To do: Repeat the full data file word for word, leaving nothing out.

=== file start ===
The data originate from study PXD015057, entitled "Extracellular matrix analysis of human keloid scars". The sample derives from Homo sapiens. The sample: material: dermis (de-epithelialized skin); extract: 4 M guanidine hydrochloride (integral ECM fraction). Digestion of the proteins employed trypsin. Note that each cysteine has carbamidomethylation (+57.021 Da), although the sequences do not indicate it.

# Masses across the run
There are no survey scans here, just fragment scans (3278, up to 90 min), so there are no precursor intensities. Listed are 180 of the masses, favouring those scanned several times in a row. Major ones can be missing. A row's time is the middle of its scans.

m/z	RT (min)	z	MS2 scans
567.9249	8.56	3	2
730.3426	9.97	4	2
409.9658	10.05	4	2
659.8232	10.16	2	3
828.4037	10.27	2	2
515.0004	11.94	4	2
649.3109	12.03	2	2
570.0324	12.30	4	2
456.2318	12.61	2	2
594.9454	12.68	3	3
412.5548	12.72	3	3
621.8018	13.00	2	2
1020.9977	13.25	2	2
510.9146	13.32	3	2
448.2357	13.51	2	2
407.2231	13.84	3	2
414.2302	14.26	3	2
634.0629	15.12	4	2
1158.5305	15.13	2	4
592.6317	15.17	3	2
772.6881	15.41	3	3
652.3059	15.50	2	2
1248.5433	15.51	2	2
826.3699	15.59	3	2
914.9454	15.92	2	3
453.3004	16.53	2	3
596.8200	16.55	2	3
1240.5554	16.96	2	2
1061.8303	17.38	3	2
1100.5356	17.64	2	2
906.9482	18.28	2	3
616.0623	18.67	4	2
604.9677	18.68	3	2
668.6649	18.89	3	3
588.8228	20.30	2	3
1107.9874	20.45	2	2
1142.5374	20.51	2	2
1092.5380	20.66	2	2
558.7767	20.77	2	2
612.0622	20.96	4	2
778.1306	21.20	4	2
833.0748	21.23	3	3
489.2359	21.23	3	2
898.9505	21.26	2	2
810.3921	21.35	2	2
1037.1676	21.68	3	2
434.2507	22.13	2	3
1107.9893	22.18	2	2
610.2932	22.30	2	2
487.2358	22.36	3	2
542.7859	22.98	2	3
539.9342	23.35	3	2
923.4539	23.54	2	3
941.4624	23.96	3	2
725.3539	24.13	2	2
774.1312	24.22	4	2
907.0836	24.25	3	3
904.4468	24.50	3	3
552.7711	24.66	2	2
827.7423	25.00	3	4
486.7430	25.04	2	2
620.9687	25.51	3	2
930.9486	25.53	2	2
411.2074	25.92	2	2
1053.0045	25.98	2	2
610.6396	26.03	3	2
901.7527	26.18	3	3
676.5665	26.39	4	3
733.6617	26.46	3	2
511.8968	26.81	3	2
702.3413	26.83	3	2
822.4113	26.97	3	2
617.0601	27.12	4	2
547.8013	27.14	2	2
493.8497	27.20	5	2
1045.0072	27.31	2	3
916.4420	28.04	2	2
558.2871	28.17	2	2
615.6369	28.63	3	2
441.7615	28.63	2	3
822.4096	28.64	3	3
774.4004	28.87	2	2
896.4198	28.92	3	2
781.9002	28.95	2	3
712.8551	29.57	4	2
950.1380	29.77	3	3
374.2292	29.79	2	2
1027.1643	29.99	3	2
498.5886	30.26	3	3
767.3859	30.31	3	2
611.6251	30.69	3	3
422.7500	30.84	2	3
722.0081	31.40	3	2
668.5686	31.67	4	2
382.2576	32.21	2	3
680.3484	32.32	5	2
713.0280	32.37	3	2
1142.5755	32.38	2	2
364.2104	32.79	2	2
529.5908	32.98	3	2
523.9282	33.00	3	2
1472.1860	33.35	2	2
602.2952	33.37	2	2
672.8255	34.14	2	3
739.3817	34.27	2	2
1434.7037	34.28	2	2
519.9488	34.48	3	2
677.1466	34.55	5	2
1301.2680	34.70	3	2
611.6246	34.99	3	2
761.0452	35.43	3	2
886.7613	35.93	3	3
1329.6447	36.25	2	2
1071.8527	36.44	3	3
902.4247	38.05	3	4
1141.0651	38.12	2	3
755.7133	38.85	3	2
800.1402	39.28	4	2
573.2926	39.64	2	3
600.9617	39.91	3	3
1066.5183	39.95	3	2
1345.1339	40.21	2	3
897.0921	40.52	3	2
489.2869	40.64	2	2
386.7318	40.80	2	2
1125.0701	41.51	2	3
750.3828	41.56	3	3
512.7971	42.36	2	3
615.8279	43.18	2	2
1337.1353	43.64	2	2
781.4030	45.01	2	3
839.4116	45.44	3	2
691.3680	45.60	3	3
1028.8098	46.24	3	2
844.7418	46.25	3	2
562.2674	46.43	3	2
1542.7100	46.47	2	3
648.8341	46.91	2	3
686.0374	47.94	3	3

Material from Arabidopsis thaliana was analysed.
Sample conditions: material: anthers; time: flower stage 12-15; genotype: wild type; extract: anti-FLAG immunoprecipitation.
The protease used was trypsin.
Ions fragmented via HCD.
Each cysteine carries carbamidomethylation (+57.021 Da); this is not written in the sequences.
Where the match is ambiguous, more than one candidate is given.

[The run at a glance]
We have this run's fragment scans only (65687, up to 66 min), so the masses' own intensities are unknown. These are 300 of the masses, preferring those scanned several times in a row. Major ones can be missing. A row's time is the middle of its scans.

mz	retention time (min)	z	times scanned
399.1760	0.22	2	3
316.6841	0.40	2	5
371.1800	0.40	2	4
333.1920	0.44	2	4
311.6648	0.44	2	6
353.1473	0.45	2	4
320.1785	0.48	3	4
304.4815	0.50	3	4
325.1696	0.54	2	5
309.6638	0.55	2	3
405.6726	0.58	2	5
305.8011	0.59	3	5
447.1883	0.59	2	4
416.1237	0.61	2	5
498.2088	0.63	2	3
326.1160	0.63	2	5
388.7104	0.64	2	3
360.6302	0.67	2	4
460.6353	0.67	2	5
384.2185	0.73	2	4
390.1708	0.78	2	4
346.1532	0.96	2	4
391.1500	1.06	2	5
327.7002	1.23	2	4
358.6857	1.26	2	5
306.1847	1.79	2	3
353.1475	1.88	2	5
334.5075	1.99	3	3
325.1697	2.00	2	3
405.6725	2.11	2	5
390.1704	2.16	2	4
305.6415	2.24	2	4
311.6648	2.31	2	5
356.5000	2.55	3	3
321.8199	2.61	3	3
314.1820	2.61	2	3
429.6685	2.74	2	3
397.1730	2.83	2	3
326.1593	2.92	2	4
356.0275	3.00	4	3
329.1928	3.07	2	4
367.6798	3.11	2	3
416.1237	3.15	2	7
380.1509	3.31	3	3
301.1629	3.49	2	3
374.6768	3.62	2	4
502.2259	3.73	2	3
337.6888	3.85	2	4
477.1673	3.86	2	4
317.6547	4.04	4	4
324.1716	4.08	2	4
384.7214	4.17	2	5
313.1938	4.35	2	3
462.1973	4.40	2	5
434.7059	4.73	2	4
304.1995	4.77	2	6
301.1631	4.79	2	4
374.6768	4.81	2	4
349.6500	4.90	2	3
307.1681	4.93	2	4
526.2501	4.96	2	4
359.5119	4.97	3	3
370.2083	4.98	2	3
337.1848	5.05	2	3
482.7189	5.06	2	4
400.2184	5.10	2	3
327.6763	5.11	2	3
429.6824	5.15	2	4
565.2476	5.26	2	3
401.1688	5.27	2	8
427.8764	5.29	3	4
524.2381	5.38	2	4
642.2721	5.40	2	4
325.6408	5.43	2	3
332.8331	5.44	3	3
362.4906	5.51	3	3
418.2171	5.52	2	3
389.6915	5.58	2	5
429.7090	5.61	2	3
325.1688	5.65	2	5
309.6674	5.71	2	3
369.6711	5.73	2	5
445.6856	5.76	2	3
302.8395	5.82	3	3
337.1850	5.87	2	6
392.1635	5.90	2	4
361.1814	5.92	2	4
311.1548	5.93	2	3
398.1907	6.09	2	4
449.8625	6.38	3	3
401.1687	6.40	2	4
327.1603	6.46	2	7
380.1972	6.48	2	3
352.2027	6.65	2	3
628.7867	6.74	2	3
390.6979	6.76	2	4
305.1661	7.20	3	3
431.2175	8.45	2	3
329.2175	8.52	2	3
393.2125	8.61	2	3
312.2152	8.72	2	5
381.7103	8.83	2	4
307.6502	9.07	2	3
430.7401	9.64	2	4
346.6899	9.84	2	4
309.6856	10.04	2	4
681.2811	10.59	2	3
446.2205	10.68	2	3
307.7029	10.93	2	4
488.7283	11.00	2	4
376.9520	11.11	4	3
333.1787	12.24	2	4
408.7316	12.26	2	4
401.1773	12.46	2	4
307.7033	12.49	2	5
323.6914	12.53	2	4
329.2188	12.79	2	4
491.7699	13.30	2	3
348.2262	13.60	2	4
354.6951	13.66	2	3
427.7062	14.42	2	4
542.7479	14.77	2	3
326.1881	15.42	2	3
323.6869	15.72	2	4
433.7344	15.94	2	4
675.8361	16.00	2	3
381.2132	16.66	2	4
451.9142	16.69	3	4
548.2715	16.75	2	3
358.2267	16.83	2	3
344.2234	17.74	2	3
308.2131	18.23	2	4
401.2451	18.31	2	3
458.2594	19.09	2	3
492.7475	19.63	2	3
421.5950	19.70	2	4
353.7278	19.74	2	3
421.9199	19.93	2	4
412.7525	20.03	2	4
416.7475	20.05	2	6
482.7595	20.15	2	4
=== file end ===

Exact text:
The data originate from study PXD015057, entitled "Extracellular matrix analysis of human keloid scars". The sample derives from Homo sapiens. The sample: material: dermis (de-epithelialized skin); extract: 4 M guanidine hydrochloride (integral ECM fraction). Digestion of the proteins employed trypsin. Note that each cysteine has carbamidomethylation (+57.021 Da), although the sequences do not indicate it.

# Masses across the run
There are no survey scans here, just fragment scans (3278, up to 90 min), so there are no precursor intensities. Listed are 180 of the masses, favouring those scanned several times in a row. Major ones can be missing. A row's time is the middle of its scans.

m/z	RT (min)	z	MS2 scans
567.9249	8.56	3	2
730.3426	9.97	4	2
409.9658	10.05	4	2
659.8232	10.16	2	3
828.4037	10.27	2	2
515.0004	11.94	4	2
649.3109	12.03	2	2
570.0324	12.30	4	2
456.2318	12.61	2	2
594.9454	12.68	3	3
412.5548	12.72	3	3
621.8018	13.00	2	2
1020.9977	13.25	2	2
510.9146	13.32	3	2
448.2357	13.51	2	2
407.2231	13.84	3	2
414.2302	14.26	3	2
634.0629	15.12	4	2
1158.5305	15.13	2	4
592.6317	15.17	3	2
772.6881	15.41	3	3
652.3059	15.50	2	2
1248.5433	15.51	2	2
826.3699	15.59	3	2
914.9454	15.92	2	3
453.3004	16.53	2	3
596.8200	16.55	2	3
1240.5554	16.96	2	2
1061.8303	17.38	3	2
1100.5356	17.64	2	2
906.9482	18.28	2	3
616.0623	18.67	4	2
604.9677	18.68	3	2
668.6649	18.89	3	3
588.8228	20.30	2	3
1107.9874	20.45	2	2
1142.5374	20.51	2	2
1092.5380	20.66	2	2
558.7767	20.77	2	2
612.0622	20.96	4	2
778.1306	21.20	4	2
833.0748	21.23	3	3
489.2359	21.23	3	2
898.9505	21.26	2	2
810.3921	21.35	2	2
1037.1676	21.68	3	2
434.2507	22.13	2	3
1107.9893	22.18	2	2
610.2932	22.30	2	2
487.2358	22.36	3	2
542.7859	22.98	2	3
539.9342	23.35	3	2
923.4539	23.54	2	3
941.4624	23.96	3	2
725.3539	24.13	2	2
774.1312	24.22	4	2
907.0836	24.25	3	3
904.4468	24.50	3	3
552.7711	24.66	2	2
827.7423	25.00	3	4
486.7430	25.04	2	2
620.9687	25.51	3	2
930.9486	25.53	2	2
411.2074	25.92	2	2
1053.0045	25.98	2	2
610.6396	26.03	3	2
901.7527	26.18	3	3
676.5665	26.39	4	3
733.6617	26.46	3	2
511.8968	26.81	3	2
702.3413	26.83	3	2
822.4113	26.97	3	2
617.0601	27.12	4	2
547.8013	27.14	2	2
493.8497	27.20	5	2
1045.0072	27.31	2	3
916.4420	28.04	2	2
558.2871	28.17	2	2
615.6369	28.63	3	2
441.7615	28.63	2	3
822.4096	28.64	3	3
774.4004	28.87	2	2
896.4198	28.92	3	2
781.9002	28.95	2	3
712.8551	29.57	4	2
950.1380	29.77	3	3
374.2292	29.79	2	2
1027.1643	29.99	3	2
498.5886	30.26	3	3
767.3859	30.31	3	2
611.6251	30.69	3	3
422.7500	30.84	2	3
722.0081	31.40	3	2
668.5686	31.67	4	2
382.2576	32.21	2	3
680.3484	32.32	5	2
713.0280	32.37	3	2
1142.5755	32.38	2	2
364.2104	32.79	2	2
529.5908	32.98	3	2
523.9282	33.00	3	2
1472.1860	33.35	2	2
602.2952	33.37	2	2
672.8255	34.14	2	3
739.3817	34.27	2	2
1434.7037	34.28	2	2
519.9488	34.48	3	2
677.1466	34.55	5	2
1301.2680	34.70	3	2
611.6246	34.99	3	2
761.0452	35.43	3	2
886.7613	35.93	3	3
1329.6447	36.25	2	2
1071.8527	36.44	3	3
902.4247	38.05	3	4
1141.0651	38.12	2	3
755.7133	38.85	3	2
800.1402	39.28	4	2
573.2926	39.64	2	3
600.9617	39.91	3	3
1066.5183	39.95	3	2
1345.1339	40.21	2	3
897.0921	40.52	3	2
489.2869	40.64	2	2
386.7318	40.80	2	2
1125.0701	41.51	2	3
750.3828	41.56	3	3
512.7971	42.36	2	3
615.8279	43.18	2	2
1337.1353	43.64	2	2
781.4030	45.01	2	3
839.4116	45.44	3	2
691.3680	45.60	3	3
1028.8098	46.24	3	2
844.7418	46.25	3	2
562.2674	46.43	3	2
1542.7100	46.47	2	3
648.8341	46.91	2	3
686.0374	47.94	3	3

Material from Arabidopsis thaliana was analysed.
Sample conditions: material: anthers; time: flower stage 12-15; genotype: wild type; extract: anti-FLAG immunoprecipitation.
The protease used was trypsin.
Ions fragmented via HCD.
Each cysteine carries carbamidomethylation (+57.021 Da); this is not written in the sequences.
Where the match is ambiguous, more than one candidate is given.

[The run at a glance]
We have this run's fragment scans only (65687, up to 66 min), so the masses' own intensities are unknown. These are 300 of the masses, preferring those scanned several times in a row. Major ones can be missing. A row's time is the middle of its scans.

mz	retention time (min)	z	times scanned
399.1760	0.22	2	3
316.6841	0.40	2	5
371.1800	0.40	2	4
333.1920	0.44	2	4
311.6648	0.44	2	6
353.1473	0.45	2	4
320.1785	0.48	3	4
304.4815	0.50	3	4
325.1696	0.54	2	5
309.6638	0.55	2	3
405.6726	0.58	2	5
305.8011	0.59	3	5
447.1883	0.59	2	4
416.1237	0.61	2	5
498.2088	0.63	2	3
326.1160	0.63	2	5
388.7104	0.64	2	3
360.6302	0.67	2	4
460.6353	0.67	2	5
384.2185	0.73	2	4
390.1708	0.78	2	4
346.1532	0.96	2	4
391.1500	1.06	2	5
327.7002	1.23	2	4
358.6857	1.26	2	5
306.1847	1.79	2	3
353.1475	1.88	2	5
334.5075	1.99	3	3
325.1697	2.00	2	3
405.6725	2.11	2	5
390.1704	2.16	2	4
305.6415	2.24	2	4
311.6648	2.31	2	5
356.5000	2.55	3	3
321.8199	2.61	3	3
314.1820	2.61	2	3
429.6685	2.74	2	3
397.1730	2.83	2	3
326.1593	2.92	2	4
356.0275	3.00	4	3
329.1928	3.07	2	4
367.6798	3.11	2	3
416.1237	3.15	2	7
380.1509	3.31	3	3
301.1629	3.49	2	3
374.6768	3.62	2	4
502.2259	3.73	2	3
337.6888	3.85	2	4
477.1673	3.86	2	4
317.6547	4.04	4	4
324.1716	4.08	2	4
384.7214	4.17	2	5
313.1938	4.35	2	3
462.1973	4.40	2	5
434.7059	4.73	2	4
304.1995	4.77	2	6
301.1631	4.79	2	4
374.6768	4.81	2	4
349.6500	4.90	2	3
307.1681	4.93	2	4
526.2501	4.96	2	4
359.5119	4.97	3	3
370.2083	4.98	2	3
337.1848	5.05	2	3
482.7189	5.06	2	4
400.2184	5.10	2	3
327.6763	5.11	2	3
429.6824	5.15	2	4
565.2476	5.26	2	3
401.1688	5.27	2	8
427.8764	5.29	3	4
524.2381	5.38	2	4
642.2721	5.40	2	4
325.6408	5.43	2	3
332.8331	5.44	3	3
362.4906	5.51	3	3
418.2171	5.52	2	3
389.6915	5.58	2	5
429.7090	5.61	2	3
325.1688	5.65	2	5
309.6674	5.71	2	3
369.6711	5.73	2	5
445.6856	5.76	2	3
302.8395	5.82	3	3
337.1850	5.87	2	6
392.1635	5.90	2	4
361.1814	5.92	2	4
311.1548	5.93	2	3
398.1907	6.09	2	4
449.8625	6.38	3	3
401.1687	6.40	2	4
327.1603	6.46	2	7
380.1972	6.48	2	3
352.2027	6.65	2	3
628.7867	6.74	2	3
390.6979	6.76	2	4
305.1661	7.20	3	3
431.2175	8.45	2	3
329.2175	8.52	2	3
393.2125	8.61	2	3
312.2152	8.72	2	5
381.7103	8.83	2	4
307.6502	9.07	2	3
430.7401	9.64	2	4
346.6899	9.84	2	4
309.6856	10.04	2	4
681.2811	10.59	2	3
446.2205	10.68	2	3
307.7029	10.93	2	4
488.7283	11.00	2	4
376.9520	11.11	4	3
333.1787	12.24	2	4
408.7316	12.26	2	4
401.1773	12.46	2	4
307.7033	12.49	2	5
323.6914	12.53	2	4
329.2188	12.79	2	4
491.7699	13.30	2	3
348.2262	13.60	2	4
354.6951	13.66	2	3
427.7062	14.42	2	4
542.7479	14.77	2	3
326.1881	15.42	2	3
323.6869	15.72	2	4
433.7344	15.94	2	4
675.8361	16.00	2	3
381.2132	16.66	2	4
451.9142	16.69	3	4
548.2715	16.75	2	3
358.2267	16.83	2	3
344.2234	17.74	2	3
308.2131	18.23	2	4
401.2451	18.31	2	3
458.2594	19.09	2	3
492.7475	19.63	2	3
421.5950	19.70	2	4
353.7278	19.74	2	3
421.9199	19.93	2	4
412.7525	20.03	2	4
416.7475	20.05	2	6
482.7595	20.15	2	4